Tag: Footbridge

Strathbungo’s Other Footbridge

Older residents may recall there was another footbridge over the railway at one time, at the end of Marywood Square. It was erected between 1895 and 1910 (it first appears on the 1910 OS Map). The gate and foundation are still visible on the embankment. It was latterly the property of Strathclyde Regional Council, but was closed due to metal fatigue in the summer of 1993, and was taken down on Sunday 8th May 1994. (Strathbungo News, 1994)

The only known photographs of it are the one above, courtesy John Robin, and this one.

Railings after fence and concrete repair and painting, circa 1990

Railings after fence and concrete repair and painting, circa 1990. Courtesy John Devitt.

Below, in 2016 all that remained were the gate to the footbridge, and a short length of spiked railings, in the undergrowth at the end of Marywood Square. Some of this disappeared in 2017 when Network Rail replaced the fencing. The footings of the bridge can just about be seen the other side of the fence, as can the bricked up exit on Darnley Road.

Remains of Strathbungo Footbridge, November 2016

Remains of Strathbungo Footbridge, November 2016

 

Strathbungo’s Footbridge

The Darnley Road/Moray Place footbridge at Regents Park Square was built by the Paisley engineering firm of Hanna, Donald and Wilson in 1877.

The footbridge is an elliptically arched, cast-iron girder bridge with lattice railings which originally had steps down to the platforms of the station, which opened the same year. The steps down to the platform have been removed and the deck replaced with steel durbar plates.

Curiously, for the first 85 or so years of its life it never actually reached the other side!

Originally it only provided access from Strathbungo to the platforms of Strathbungo Station; there was no Darnley Road when the station opened, just green fields. Even the OS Map of 1951-52 shows no extension to Darnley Road at that time, and so it seems likely the extension to the other side was only built when the station closed in 1962, perhaps using materials from the dismantled steps to the platforms.

Map of Footbridge

OS Map 1951-2, showing footbridge

The bridge was C listed in 1995 after one Moray Place resident asked that it be taken down for security reasons and other residents took a different view! None the less its ownership has been recently disputed as no one wanted to be responsible for its likely future maintenance costs. In 2015 Network Rail accepted that it was responsible for the bridge, and agreed to refurbish it. Restoration commenced in October 2018, and was completed in February 2019 .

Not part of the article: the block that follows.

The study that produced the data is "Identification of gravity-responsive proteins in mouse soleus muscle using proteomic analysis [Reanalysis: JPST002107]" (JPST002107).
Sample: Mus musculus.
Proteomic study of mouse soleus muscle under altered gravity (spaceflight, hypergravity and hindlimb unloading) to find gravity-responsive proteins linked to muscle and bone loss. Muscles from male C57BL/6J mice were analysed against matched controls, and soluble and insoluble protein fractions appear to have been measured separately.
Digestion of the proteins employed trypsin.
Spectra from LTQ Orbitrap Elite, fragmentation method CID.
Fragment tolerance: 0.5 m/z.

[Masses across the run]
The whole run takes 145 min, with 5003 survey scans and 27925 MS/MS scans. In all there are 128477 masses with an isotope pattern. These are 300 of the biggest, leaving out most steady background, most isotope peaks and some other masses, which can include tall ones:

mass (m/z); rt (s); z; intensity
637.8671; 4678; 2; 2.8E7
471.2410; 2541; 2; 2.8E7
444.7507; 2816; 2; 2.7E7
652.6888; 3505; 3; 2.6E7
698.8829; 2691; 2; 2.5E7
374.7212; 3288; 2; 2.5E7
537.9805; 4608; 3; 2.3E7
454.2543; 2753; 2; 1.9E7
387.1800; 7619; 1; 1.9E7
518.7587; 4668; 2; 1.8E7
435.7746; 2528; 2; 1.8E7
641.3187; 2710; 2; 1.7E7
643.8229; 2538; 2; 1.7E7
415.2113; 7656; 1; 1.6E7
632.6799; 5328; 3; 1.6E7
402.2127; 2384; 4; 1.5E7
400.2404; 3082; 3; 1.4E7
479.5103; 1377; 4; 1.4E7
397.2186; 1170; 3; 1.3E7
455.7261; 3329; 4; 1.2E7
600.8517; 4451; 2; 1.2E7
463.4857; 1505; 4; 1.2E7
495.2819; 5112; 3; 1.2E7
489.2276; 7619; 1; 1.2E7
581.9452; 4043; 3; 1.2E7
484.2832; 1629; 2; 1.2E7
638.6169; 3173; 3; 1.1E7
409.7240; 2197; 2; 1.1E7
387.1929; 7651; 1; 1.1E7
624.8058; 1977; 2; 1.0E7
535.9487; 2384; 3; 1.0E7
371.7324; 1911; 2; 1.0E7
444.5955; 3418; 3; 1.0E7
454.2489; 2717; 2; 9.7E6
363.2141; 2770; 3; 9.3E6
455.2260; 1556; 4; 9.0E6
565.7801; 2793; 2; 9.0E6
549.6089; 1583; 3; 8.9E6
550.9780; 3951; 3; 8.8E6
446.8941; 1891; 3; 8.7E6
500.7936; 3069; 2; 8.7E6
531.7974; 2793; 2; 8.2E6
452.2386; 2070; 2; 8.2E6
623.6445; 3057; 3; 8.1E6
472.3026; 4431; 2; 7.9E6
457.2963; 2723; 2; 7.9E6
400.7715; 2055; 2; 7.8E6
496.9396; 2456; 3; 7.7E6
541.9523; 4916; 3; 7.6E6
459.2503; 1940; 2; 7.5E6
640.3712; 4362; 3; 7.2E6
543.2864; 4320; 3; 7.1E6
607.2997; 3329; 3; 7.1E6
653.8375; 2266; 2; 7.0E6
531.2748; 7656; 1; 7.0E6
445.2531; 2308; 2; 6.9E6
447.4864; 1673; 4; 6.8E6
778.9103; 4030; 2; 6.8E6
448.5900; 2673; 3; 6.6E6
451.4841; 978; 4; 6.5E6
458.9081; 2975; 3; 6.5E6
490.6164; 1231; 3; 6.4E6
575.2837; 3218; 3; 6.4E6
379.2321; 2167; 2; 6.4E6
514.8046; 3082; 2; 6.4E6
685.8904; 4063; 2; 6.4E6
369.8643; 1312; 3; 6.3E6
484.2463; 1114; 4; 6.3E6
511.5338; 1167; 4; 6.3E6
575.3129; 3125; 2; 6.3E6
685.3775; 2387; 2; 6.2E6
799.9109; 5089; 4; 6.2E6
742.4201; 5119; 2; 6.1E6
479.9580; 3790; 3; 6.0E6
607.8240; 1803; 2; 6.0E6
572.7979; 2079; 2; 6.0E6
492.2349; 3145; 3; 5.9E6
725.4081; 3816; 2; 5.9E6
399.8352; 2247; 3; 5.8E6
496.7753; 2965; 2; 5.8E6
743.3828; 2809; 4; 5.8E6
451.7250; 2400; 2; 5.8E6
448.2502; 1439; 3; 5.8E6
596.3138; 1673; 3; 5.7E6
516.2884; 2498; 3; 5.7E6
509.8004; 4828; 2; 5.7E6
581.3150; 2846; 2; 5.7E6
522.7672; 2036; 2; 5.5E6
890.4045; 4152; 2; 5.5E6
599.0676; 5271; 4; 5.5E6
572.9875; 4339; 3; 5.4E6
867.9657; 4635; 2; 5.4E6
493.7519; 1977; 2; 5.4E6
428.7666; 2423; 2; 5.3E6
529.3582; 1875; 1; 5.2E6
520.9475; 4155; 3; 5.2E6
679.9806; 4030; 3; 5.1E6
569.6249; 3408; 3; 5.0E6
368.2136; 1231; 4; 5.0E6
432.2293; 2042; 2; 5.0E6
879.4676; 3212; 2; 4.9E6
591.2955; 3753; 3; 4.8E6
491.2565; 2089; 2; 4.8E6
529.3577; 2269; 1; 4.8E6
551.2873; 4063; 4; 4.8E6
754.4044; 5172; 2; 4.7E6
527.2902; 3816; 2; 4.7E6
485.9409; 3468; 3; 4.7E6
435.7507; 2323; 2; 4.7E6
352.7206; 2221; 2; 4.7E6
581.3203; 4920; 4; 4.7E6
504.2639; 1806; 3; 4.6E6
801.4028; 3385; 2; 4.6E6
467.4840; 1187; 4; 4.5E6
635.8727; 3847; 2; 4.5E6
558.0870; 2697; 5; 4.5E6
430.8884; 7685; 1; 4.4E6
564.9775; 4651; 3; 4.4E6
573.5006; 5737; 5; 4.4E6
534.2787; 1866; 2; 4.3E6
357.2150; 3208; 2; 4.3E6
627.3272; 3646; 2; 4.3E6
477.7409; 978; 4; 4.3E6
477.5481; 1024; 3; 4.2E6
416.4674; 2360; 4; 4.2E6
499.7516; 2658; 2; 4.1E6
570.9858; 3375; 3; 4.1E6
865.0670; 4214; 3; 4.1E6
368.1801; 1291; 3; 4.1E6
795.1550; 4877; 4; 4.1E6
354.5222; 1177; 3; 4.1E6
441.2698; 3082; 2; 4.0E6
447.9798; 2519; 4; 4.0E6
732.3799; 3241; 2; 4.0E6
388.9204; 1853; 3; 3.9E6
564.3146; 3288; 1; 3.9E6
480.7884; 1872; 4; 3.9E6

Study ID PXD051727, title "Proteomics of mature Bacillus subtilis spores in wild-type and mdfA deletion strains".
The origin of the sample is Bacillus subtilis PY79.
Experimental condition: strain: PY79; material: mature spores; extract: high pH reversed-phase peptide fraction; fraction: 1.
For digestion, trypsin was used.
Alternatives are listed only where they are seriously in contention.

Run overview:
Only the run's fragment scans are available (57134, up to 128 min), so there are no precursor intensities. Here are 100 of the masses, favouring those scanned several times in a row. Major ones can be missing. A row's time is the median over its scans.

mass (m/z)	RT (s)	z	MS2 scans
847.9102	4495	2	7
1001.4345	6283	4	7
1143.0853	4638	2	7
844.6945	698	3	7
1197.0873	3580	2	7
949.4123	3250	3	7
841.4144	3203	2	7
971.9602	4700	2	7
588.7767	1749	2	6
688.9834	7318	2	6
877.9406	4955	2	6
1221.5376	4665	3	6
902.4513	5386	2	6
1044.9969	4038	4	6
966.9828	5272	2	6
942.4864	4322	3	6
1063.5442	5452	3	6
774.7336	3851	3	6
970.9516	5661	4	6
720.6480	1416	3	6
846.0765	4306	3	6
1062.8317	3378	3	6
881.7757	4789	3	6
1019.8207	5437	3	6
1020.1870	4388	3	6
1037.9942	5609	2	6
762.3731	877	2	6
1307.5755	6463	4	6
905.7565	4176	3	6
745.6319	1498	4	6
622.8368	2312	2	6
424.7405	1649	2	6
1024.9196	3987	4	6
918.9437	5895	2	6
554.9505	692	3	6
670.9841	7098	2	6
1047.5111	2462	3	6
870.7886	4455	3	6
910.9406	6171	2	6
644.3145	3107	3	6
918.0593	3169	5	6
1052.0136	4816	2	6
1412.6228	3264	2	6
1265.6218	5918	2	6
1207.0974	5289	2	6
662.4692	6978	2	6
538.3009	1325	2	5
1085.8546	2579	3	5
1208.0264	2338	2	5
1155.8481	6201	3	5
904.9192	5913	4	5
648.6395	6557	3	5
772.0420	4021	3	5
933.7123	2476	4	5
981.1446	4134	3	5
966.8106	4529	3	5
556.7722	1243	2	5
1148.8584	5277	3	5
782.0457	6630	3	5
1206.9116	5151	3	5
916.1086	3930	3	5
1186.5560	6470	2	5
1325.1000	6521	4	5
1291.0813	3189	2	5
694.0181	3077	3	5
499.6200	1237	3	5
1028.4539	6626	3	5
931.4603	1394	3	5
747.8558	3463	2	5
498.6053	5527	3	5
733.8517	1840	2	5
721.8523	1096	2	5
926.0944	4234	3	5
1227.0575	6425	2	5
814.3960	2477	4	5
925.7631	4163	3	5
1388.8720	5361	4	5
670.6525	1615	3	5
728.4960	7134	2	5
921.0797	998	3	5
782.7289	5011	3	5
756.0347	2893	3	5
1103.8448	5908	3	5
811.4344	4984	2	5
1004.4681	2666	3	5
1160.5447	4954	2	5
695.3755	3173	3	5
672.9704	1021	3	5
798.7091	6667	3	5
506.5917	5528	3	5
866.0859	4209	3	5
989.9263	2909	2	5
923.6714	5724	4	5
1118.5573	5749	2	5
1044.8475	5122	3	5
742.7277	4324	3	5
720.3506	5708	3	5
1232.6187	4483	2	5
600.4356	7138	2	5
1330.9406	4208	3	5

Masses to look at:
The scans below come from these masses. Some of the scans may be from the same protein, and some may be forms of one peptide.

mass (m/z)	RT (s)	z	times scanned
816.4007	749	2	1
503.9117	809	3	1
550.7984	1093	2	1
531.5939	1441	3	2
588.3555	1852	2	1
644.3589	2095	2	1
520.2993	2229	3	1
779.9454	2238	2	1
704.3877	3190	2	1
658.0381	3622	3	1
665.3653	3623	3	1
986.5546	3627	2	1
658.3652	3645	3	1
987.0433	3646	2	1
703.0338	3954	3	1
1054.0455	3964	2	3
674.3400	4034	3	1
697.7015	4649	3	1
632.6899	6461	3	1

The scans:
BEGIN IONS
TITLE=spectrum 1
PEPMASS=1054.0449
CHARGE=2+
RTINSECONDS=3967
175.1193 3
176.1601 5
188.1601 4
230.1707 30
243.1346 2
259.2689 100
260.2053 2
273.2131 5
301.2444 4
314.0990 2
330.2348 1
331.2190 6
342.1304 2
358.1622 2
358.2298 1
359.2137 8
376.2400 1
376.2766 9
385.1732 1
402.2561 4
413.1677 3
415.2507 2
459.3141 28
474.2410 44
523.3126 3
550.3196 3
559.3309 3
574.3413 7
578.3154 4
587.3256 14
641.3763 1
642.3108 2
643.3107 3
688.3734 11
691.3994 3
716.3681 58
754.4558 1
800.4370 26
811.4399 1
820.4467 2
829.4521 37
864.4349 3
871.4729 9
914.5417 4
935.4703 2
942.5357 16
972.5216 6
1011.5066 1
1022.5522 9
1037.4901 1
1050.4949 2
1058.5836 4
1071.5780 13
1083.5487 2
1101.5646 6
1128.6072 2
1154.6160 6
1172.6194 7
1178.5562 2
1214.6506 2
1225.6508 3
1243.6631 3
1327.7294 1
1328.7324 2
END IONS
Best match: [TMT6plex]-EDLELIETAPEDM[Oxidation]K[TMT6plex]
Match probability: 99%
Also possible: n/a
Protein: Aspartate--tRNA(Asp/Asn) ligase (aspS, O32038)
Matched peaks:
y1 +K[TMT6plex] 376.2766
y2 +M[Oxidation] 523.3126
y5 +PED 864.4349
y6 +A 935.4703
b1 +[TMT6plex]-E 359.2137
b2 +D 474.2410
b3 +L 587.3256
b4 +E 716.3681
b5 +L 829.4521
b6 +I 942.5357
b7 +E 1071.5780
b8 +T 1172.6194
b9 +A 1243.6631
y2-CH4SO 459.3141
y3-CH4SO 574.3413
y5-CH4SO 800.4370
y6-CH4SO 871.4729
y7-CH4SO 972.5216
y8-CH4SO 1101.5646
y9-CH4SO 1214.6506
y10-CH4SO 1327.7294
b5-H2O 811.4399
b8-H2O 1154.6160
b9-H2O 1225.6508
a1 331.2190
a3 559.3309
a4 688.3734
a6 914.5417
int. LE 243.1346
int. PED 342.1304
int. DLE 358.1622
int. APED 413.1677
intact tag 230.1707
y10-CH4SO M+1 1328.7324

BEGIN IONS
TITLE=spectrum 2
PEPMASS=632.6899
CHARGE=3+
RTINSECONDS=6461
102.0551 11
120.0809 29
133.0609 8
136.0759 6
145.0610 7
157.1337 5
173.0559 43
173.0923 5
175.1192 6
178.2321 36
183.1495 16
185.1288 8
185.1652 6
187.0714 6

Footbridge restoration

Footbridge restoration October 2018

After restoration, April 2019

Maker’s Badge

Hanna, Donald & Wilson

The manufacturer worked from the Abbey Engineering Works, and the Abercorn Foundry and shipyard, adjacent to the White Cart between North Croft and Niddry Streets, but was wound up in the 1910s . The Abercorn works is now the site of the Wallneuk North Church (1915), while in the 1920s Glasgow Corporation Transport built a transformer on the site of the shipyard to provide power for the tram network. The transformer building survives as the Housing Department.

Hanna, Donald & Wilson built ships, including a couple of underpowered and unsuccessful naval torpedo boats, HMS Fervent & Zephyr . The ships were launched sideways into the White Cart. They also constructed gas holders, boilers, and a variety of other engineering products.

HMS Zephyr

HMS Zephyr

Abercorn Foundry Site

Abercorn Foundry Site, now Wallneuk North Church, and the site of the shipyard, now Housing Offices, with the slipway to the White Cart behind (Google Maps)

Their work on bridges included the Albert Bridge beside Glasgow Green, recently restored. They were evidently proud of their bridges, using several in one of their advertisements. And pride of place top left is Strathbungo’s very own footbridge!

Hanna, Donald & Wilson advert

Hanna, Donald & Wilson advert (University of Glasgow Archives) – click to enlarge

Footbridge

Strathbungo Footbridge (enlargement)

Strathbungo Station, engine under steam

Strathbungo Station a year after closure. The Strathbungo footbridge is visible in the distance. Clan 72006 “Clan Mackenzie” heads parcels train on 13th June 1963.

Now, where do you think the photographer was standing? That’s for another posting. Photo courtesy John Robin .

(Article updated 23 May 2019)

References

1.
Bridge refurbishment re-connects Glasgow conservation areas [Internet]. Network Rail Media Centre. [cited 2020 Apr 13]. Available from: https://www.networkrailmediacentre.co.uk/news/bridge-refurbishment-re-connects-conservation-areas
1.
Strathbungo Footbridge [Internet]. MHB Consultants. [cited 2020 Apr 13]. Available from: https://www.mhbconsultants.com/projects/current-projects/bridge-engineering/strathbungo-footbridge/
1.
Records of Hanna, Donald & Wilson, shipbuilders and engineers, Paisley, Renfrewshire, Scotland - Archives Hub [Internet]. [cited 2019 Jan 12]. Available from: https://archiveshub.jisc.ac.uk/data/gb248-ugd284
1.
HMS Zephyr (1895). In: Wikipedia [Internet]. 2018 [cited 2019 Jan 12]. Available from: https://en.wikipedia.org/w/index.php?title=HMS_Zephyr_(1895)&oldid=868363523
1.
Robin J. Pictorail: John Robin’s album [Internet]. [cited 2016 Nov 30]. Available from: http://www.pictorail.net/index.php/search?album=51&q=strathbungo
1.
Darnley Road/Moray Place, Former Strathbungo Station, Footbridge [Internet]. [cited 2016 Nov 30]. Available from: http://portal.historicenvironment.scot/designation/LB33401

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